Listening to People Who Have Mental Illness

Good communications with people who have mental illness starts with listening well. Really hearing someone’s feelings and thoughts is a great gift of love and respect.

People with mental illness could be experiencing auditory hallucinations, overwhelming feelings of depression, intense anxiety, and cognitive disorganization. So we need to avoid arguments and heated communication.

They may feel lonely, inferior to others and disrespected. You may be able to have an influence on these feelings when you demonstrate your positive regard for them. When you show that you accept them and have compassion for them, you offer hope and understanding.  As a positive benefit, they may respond better to your requests.

What Not to Do: Types of Bad Listeners

This list is from Listening for Heaven’s Sake – Class Notes by Equipping Ministries International. Do any of the listeners below remind you of you? Particularly when you are under stress?

Type of ListenerCharacteristics
The InterrogatorAsks lots of questions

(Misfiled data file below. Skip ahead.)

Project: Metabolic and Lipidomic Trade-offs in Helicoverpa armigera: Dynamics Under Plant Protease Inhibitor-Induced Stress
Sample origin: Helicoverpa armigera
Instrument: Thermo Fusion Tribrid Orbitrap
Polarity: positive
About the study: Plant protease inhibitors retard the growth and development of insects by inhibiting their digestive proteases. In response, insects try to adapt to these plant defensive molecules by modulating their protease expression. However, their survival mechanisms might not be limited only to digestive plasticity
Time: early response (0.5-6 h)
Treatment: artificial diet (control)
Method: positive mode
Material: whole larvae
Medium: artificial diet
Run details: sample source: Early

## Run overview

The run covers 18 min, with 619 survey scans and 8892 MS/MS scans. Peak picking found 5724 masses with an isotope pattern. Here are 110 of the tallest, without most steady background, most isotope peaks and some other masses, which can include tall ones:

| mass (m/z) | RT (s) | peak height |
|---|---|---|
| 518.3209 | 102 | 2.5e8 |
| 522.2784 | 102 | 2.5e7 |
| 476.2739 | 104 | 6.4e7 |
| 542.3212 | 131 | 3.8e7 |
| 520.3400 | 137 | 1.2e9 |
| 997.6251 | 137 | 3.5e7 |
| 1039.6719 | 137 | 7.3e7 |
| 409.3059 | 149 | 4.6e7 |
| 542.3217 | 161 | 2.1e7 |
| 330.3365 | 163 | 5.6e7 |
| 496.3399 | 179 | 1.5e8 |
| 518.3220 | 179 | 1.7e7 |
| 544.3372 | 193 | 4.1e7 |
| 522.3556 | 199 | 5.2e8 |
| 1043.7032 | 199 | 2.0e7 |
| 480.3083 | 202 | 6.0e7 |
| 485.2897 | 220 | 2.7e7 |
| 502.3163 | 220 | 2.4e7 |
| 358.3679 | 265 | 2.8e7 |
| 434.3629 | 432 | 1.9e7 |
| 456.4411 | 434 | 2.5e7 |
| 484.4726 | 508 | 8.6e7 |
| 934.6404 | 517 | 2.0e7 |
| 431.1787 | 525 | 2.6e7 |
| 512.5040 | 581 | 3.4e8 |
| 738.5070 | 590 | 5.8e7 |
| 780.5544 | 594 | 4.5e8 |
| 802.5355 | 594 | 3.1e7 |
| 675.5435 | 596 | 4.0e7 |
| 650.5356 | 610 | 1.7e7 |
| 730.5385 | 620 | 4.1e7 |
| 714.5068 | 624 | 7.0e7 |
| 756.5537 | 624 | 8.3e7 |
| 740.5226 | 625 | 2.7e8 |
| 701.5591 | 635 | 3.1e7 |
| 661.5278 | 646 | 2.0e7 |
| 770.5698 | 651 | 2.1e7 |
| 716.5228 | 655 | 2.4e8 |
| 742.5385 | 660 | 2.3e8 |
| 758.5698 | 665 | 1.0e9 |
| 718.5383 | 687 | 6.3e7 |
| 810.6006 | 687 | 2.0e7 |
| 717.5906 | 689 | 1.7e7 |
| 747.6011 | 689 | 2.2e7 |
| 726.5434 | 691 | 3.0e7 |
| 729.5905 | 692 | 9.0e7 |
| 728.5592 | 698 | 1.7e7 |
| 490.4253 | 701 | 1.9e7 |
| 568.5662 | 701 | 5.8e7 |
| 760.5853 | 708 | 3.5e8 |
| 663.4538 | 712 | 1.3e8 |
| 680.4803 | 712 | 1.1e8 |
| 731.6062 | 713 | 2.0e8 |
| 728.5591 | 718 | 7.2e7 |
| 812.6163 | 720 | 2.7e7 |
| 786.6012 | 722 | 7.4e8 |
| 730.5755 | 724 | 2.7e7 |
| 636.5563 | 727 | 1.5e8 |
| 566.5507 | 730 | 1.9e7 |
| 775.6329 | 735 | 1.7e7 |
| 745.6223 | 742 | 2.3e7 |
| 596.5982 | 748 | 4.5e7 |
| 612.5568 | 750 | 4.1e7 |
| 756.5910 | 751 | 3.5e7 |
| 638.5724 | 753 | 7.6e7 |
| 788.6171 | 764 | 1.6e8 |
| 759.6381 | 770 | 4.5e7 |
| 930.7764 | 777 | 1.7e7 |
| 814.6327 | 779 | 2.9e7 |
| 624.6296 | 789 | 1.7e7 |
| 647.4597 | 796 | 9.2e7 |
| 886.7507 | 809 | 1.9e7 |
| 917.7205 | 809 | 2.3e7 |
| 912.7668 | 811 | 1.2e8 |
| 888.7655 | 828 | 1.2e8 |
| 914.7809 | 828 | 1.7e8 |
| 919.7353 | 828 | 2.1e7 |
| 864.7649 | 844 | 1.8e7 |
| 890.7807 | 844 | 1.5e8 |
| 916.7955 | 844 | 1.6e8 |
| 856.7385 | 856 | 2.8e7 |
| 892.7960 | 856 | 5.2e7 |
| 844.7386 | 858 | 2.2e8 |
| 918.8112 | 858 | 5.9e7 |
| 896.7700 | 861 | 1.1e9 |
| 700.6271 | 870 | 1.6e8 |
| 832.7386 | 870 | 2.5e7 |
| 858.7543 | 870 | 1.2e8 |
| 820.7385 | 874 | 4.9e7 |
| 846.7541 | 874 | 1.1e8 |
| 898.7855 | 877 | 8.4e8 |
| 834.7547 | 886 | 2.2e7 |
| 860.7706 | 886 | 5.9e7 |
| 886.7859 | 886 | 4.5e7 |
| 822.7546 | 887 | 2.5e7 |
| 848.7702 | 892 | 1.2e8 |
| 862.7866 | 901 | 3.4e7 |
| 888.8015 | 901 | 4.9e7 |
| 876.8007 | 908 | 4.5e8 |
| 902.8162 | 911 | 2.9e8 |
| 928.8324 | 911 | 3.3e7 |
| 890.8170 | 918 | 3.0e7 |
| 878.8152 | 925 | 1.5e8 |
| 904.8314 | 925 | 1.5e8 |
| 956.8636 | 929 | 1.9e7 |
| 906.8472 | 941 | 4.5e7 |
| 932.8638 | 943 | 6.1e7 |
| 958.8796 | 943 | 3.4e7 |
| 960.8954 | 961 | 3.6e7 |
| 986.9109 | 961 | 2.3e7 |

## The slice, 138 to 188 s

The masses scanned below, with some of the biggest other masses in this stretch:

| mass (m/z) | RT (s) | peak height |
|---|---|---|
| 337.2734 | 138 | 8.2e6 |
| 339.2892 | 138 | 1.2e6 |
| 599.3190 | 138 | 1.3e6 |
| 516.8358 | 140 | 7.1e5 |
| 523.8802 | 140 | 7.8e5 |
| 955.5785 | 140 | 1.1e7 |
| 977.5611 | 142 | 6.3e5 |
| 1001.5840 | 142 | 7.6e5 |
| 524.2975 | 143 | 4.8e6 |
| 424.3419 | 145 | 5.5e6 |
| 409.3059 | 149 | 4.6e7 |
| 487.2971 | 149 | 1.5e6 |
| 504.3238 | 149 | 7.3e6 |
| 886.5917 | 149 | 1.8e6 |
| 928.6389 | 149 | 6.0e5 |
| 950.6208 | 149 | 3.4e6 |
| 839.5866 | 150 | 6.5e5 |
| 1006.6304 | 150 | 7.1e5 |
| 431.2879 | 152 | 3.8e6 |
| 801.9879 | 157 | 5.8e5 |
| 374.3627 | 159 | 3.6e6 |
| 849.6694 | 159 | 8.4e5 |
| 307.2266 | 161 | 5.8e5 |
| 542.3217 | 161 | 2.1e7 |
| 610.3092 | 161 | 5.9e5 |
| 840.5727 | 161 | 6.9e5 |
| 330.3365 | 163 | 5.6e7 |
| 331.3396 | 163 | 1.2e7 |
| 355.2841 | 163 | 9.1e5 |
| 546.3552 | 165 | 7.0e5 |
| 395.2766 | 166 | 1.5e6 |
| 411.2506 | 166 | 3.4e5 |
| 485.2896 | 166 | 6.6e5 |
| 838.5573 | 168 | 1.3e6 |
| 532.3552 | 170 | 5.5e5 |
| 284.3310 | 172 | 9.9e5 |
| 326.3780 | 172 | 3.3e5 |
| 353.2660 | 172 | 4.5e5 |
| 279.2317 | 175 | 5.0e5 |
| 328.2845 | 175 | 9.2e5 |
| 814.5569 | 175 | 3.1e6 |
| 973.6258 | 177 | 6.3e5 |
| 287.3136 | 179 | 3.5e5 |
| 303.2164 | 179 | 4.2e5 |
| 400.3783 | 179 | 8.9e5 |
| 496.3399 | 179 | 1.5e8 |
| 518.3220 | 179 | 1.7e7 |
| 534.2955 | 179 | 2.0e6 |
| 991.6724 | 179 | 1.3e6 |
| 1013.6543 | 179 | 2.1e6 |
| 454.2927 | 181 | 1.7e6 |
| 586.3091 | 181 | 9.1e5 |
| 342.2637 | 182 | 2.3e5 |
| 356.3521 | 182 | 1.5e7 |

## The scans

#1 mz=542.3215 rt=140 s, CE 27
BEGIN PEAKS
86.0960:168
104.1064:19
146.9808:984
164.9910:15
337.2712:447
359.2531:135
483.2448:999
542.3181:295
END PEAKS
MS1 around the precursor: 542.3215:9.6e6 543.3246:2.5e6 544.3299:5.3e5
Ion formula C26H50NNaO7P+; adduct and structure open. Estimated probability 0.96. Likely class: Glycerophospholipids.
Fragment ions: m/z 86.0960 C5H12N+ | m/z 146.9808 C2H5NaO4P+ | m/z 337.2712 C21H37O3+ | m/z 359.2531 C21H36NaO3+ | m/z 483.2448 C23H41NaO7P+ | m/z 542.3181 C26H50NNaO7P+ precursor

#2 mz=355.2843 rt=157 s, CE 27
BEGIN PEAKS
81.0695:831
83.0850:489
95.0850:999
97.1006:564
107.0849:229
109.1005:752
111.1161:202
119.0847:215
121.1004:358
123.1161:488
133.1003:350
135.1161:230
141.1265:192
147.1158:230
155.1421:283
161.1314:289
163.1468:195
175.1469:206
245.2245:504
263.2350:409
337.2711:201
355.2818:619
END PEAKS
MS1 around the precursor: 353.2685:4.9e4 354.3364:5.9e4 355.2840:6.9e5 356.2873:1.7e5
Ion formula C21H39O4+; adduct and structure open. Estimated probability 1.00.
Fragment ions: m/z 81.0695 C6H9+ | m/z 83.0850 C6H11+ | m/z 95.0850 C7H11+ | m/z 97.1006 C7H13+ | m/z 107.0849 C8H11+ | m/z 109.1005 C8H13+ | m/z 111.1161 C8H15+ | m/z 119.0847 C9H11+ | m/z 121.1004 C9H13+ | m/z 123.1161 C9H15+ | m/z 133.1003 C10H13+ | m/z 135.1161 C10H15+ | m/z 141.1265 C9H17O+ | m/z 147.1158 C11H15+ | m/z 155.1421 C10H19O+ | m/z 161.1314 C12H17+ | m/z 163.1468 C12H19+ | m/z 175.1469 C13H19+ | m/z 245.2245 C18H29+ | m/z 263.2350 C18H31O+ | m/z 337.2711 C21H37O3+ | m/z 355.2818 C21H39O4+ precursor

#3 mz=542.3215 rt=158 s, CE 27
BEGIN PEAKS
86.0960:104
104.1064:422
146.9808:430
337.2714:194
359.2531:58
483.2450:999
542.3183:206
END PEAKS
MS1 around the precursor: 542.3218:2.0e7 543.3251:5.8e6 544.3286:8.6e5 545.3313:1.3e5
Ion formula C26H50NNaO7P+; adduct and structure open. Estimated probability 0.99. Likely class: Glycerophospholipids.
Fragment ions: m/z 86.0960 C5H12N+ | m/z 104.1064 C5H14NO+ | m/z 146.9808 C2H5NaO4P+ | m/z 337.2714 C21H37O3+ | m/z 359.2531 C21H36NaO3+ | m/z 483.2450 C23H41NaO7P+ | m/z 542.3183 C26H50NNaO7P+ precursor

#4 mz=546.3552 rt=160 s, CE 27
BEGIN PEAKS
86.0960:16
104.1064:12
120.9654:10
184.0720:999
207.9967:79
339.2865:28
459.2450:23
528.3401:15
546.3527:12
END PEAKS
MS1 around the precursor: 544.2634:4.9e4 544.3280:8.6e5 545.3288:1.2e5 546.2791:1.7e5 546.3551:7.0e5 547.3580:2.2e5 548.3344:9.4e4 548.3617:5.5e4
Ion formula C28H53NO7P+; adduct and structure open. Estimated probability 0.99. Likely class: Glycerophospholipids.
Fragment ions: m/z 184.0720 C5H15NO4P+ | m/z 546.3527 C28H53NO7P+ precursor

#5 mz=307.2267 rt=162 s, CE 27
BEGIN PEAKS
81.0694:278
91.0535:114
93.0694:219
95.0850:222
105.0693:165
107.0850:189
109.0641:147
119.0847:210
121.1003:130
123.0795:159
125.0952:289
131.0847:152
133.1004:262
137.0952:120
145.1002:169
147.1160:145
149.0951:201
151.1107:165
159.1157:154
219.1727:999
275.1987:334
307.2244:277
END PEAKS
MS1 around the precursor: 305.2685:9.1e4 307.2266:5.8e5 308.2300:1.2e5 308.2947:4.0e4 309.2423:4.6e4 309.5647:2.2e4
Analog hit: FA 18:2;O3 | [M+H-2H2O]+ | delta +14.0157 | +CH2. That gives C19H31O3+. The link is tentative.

Focuses on the details
Satisfies their own need to know
Focuses on facts rather than feelings
The GeneralGives orders
Takes command or control
Assumes responsibility
Focuses on the outcome
The PhariseeBlames and shames
Condemning outlook
Focuses on the person being “bad”
Says “You should” or “You ought to” often
The LabelerOversimplifies problems
Pigeon-holes people
Believes that putting a name to it equals a solution
Has a quick-fix mentality
The Casserole PersonTries to cover over pain with food
Avoids the unpleasant
Expects kind actions to remove pain
The HistorianFocuses on the past
Can’t remain in the present
Speaks triggered memories
Loses focus on the speaker
The Bumper StickerGives trite answers
Oversimplifies problems
Is quick with clichés

Steps Toward Being a Good Listener

  • Relax and be calm.
  • Minimize distractions.  (Can I turn off the TV?)
  • Make eye contact unless it is threatening.
  • Discuss one topic at a time.
  • Ask for opinions and suggestions.
  • Don’t take it personally when it’s the illness talking.
  • Avoid bringing up the diagnosis.
  • Don’t use sarcasm.
  • Speak simply and directly.

Next time we’ll discuss the basics of therapeutic communications: using reflective listening and I statements.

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